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A month or so ago I found the Bottle Micro-framework. I'd never even heard of it, then I ran across it linked from another site and I really liked the look of it. And it really means it when it says it's a micro framework: it's a single file of around 2,200 lines.

Read the rest of this post for an example and my experimentation with user authentication.

For example, to create a WSGI web app:

from bottle import view, route, run

@route('/')
@route('/:name')
@view('index.html')
def index(name = 'world'):
   return locals()

run()

The “@route” lines expose the URLs, this function will be used for the URLs “/” (using a default “name” argument) and “/anything”, where “anything” is passed as the “name” argument. The “@view” specifies a template to be used, in this case the file “index.html” which in my example contains “Hello !” (a bottle SimpleTemplate).

My function simply returns a dictionary, in this case the local namespace.

The “run” call creates a stand-alone server, and if not given a WSGI application it will use “bottle.app” by default. Instead, you can use any WSGI infrastructure, for example I've tested it under mod_wsgi in Apache. You can also make it a CGI simply…

Unlike many very simple things, more complicated uses have been surprisingly straightforward. For example: adding debugging (“bottle.debug(True)”), handling get versus post (use “@get” or “@post” instead of “@route”), serving static files and error handlers, plugging in other templating languages… Unlike other systems, when I have started reaching for more complicated uses, bottle's learning curve has remained fairly shallow.

The down side is that bottle requires Python 2.5 or newer. Not a huge requirement, but one of my first applications I built up and then realized the machine I was deploying it on was CentOS 5.5, which has Python 2.4. Luckily it also has a “python26” package available, and I didn't need other libraries, so it worked out just fine.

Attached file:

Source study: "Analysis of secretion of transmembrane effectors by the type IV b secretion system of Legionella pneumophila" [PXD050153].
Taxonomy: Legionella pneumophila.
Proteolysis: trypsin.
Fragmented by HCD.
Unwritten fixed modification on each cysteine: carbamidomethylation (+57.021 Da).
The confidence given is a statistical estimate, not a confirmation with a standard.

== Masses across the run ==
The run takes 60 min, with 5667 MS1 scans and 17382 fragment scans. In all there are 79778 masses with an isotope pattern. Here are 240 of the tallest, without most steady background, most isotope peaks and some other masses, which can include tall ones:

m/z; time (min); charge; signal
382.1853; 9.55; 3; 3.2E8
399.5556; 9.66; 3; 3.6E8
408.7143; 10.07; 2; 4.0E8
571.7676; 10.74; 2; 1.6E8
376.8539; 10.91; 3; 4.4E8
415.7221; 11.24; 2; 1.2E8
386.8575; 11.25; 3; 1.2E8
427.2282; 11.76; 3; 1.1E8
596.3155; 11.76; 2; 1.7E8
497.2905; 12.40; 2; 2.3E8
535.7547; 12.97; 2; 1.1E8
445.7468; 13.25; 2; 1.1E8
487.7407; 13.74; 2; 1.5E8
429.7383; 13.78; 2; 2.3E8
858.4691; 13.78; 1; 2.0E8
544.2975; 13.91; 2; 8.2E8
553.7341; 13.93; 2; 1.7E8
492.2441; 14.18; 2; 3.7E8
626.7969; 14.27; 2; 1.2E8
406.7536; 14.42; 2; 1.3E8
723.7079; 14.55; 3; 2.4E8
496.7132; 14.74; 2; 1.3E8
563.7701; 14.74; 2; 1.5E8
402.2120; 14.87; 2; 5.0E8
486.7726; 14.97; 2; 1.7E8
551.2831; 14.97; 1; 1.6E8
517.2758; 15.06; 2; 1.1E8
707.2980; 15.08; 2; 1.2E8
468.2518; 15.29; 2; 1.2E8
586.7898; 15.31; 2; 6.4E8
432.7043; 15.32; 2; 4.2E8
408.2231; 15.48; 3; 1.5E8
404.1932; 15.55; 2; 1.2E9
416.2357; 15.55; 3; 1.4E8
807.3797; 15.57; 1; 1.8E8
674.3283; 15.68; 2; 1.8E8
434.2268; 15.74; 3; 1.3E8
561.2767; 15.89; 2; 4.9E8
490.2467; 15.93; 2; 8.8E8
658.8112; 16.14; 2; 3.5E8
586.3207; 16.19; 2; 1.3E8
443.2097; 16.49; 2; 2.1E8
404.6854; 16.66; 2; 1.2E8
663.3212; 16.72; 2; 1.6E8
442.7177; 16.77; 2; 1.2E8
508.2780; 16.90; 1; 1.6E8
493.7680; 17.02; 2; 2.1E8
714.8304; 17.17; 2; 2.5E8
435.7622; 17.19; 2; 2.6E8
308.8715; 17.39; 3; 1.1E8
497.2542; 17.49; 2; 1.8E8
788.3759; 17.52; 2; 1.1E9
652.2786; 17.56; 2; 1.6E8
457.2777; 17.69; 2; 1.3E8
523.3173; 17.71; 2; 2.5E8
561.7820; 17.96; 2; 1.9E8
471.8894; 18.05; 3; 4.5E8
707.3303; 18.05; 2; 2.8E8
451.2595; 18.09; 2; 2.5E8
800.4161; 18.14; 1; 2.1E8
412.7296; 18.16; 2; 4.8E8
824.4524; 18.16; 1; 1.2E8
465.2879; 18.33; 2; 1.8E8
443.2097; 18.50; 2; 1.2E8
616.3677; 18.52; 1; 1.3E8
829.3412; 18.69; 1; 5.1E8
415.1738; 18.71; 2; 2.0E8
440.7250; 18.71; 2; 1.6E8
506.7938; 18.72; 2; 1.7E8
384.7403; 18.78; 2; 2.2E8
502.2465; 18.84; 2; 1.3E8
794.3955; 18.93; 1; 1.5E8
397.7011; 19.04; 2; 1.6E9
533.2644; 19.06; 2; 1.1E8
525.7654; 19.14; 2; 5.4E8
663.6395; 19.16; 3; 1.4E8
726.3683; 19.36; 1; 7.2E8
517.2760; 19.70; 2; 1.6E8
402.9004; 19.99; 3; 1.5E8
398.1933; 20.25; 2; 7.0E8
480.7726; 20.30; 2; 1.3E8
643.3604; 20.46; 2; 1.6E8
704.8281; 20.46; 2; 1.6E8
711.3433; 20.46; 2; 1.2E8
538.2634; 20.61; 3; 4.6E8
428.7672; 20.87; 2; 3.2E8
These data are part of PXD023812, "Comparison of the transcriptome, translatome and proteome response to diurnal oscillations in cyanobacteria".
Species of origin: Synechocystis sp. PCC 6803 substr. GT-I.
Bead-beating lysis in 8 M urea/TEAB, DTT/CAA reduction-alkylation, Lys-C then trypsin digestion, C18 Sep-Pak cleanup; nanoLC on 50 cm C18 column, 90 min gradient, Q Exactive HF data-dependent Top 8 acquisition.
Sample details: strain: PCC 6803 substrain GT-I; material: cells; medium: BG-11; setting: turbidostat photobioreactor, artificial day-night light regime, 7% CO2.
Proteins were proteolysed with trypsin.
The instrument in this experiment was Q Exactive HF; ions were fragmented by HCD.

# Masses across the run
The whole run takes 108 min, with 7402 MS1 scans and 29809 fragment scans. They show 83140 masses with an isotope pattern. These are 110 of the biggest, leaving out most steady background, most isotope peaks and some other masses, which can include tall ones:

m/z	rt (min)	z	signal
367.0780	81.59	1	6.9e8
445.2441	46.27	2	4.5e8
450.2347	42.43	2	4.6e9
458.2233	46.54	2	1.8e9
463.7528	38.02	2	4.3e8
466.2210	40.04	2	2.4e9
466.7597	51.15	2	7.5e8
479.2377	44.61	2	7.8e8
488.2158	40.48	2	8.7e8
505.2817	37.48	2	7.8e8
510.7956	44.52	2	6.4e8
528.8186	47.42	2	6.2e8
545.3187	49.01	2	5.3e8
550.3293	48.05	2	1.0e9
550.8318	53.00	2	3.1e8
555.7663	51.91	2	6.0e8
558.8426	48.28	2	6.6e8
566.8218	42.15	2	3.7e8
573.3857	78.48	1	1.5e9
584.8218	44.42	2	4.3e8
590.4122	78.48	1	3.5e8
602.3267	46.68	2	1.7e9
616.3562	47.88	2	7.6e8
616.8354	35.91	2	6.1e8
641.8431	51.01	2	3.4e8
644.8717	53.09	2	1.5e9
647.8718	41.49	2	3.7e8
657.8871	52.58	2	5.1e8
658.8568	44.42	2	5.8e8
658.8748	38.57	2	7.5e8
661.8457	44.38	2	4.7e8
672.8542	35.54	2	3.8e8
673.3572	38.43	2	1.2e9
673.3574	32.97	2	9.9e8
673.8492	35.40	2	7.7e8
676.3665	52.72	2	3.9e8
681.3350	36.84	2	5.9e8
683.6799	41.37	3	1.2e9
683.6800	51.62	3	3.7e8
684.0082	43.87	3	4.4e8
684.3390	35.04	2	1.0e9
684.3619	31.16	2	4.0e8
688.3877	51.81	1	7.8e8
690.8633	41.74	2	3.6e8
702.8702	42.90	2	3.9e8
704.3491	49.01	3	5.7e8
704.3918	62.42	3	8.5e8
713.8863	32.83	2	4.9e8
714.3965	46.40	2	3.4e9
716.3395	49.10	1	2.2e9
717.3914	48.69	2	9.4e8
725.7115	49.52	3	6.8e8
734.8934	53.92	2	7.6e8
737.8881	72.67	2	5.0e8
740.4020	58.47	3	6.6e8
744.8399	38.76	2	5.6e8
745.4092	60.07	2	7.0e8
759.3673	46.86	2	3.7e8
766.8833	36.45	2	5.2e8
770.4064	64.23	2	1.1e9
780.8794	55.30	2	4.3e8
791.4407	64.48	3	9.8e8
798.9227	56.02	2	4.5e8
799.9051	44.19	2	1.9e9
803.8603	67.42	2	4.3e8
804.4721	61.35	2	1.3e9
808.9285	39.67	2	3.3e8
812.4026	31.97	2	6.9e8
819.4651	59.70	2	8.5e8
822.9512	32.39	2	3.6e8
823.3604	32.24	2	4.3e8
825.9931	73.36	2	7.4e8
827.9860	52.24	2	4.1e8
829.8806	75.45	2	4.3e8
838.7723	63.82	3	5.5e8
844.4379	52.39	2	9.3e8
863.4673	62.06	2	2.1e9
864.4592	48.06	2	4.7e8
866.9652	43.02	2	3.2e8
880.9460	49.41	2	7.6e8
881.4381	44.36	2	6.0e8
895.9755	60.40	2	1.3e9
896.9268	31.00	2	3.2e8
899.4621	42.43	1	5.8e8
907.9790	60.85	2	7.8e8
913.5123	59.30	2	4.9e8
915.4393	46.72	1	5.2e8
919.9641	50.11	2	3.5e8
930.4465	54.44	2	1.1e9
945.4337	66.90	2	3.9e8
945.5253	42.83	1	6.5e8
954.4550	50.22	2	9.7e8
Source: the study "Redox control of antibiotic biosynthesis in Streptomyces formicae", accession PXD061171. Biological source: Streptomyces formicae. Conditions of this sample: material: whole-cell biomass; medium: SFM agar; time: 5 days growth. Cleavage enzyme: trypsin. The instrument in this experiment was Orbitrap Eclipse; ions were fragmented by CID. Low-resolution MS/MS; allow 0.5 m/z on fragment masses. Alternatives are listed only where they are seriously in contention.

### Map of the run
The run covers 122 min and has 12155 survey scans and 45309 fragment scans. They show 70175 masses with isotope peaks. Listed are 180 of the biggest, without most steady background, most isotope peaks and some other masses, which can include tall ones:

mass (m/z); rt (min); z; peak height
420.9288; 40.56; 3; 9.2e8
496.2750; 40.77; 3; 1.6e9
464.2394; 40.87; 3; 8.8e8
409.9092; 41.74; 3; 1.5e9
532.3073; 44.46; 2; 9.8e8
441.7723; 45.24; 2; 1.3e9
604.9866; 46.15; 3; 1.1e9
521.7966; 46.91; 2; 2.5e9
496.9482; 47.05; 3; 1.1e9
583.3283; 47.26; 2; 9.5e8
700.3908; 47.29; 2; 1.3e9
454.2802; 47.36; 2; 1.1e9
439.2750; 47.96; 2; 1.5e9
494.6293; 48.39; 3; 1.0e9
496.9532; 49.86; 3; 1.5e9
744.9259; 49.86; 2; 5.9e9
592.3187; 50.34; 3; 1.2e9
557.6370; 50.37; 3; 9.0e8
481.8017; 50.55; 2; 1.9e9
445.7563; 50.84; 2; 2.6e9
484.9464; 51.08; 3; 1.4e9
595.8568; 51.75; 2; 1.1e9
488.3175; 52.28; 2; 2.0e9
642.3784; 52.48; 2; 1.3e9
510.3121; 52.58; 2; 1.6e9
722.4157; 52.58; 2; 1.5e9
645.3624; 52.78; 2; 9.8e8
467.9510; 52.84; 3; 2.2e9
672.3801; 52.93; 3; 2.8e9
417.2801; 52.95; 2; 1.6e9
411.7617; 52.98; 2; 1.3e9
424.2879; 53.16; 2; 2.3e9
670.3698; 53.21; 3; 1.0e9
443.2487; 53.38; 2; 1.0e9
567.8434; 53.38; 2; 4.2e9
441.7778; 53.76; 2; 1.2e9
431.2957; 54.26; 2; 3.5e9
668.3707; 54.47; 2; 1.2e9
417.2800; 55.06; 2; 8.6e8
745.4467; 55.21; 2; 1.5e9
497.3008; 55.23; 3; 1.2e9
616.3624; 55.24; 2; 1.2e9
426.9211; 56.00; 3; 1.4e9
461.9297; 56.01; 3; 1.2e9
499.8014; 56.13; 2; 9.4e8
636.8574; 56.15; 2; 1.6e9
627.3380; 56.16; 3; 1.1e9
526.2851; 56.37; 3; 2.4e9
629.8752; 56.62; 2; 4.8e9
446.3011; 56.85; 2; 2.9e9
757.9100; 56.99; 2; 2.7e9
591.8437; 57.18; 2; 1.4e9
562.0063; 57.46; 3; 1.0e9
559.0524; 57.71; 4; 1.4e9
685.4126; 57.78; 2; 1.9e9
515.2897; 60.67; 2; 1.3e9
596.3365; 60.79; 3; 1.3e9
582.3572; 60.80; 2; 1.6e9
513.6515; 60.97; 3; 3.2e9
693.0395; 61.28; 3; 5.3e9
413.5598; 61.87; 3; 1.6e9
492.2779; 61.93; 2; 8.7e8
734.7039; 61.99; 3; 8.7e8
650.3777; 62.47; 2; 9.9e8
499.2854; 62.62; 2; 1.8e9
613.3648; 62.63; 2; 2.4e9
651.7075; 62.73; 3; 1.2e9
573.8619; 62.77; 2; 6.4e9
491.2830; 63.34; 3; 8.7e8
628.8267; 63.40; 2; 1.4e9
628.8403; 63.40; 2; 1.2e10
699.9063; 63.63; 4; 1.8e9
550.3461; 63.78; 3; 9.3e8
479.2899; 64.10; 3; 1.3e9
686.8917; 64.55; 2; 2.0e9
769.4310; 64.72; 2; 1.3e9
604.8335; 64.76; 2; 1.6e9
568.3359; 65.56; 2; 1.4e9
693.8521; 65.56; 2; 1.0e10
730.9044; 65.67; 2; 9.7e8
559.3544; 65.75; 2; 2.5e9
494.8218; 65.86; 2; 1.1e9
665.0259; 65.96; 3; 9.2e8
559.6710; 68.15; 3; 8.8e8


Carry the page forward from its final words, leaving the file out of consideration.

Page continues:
Another down side is that it really has no authentication helpers. So tonight I took an example off the bottle mailing list and extended it some into something I'm calling bottlesession.

It tries to keep things simple and decorator-based by adding an “authenticator” decorator, which takes a session manager object so you can implement your own session database interface easily. You really only have to implement “save” which takes a dictionary, and “load” which returns None or a dictionary with “valid” set to True or False.

An example of using bottlelogin:

session_manager = bottlesession.PickleSession()
valid_user = bottlesession.authenticator(session_manager)

@route('/')
@route('/:name')
@valid_user()
def index(name = 'world'):
   return '<h1>Hello %s!</h1>' % name.title()

@route('/auth/login')
def login():
   session = session_manager.get_session()
   session['valid'] = True
   session_manager.save(session)
   bottle.redirect(bottle.request.COOKIES.get('validuserloginredirect', '/'))

In this case we have protected the “index” resource, and have exposed a simple “login” resource which sets the session to be valid and redirects us back to the page the user was trying to reach originally.

Obviously, you'll have to implement a session manager, but it just has to subclass the BaseSession and implement “load” and “save” methods.

I've posted a message to the bottle mailing list hoping for some discussion about it. Perhaps this is useful enough that some future version could make it's way into bottle itself.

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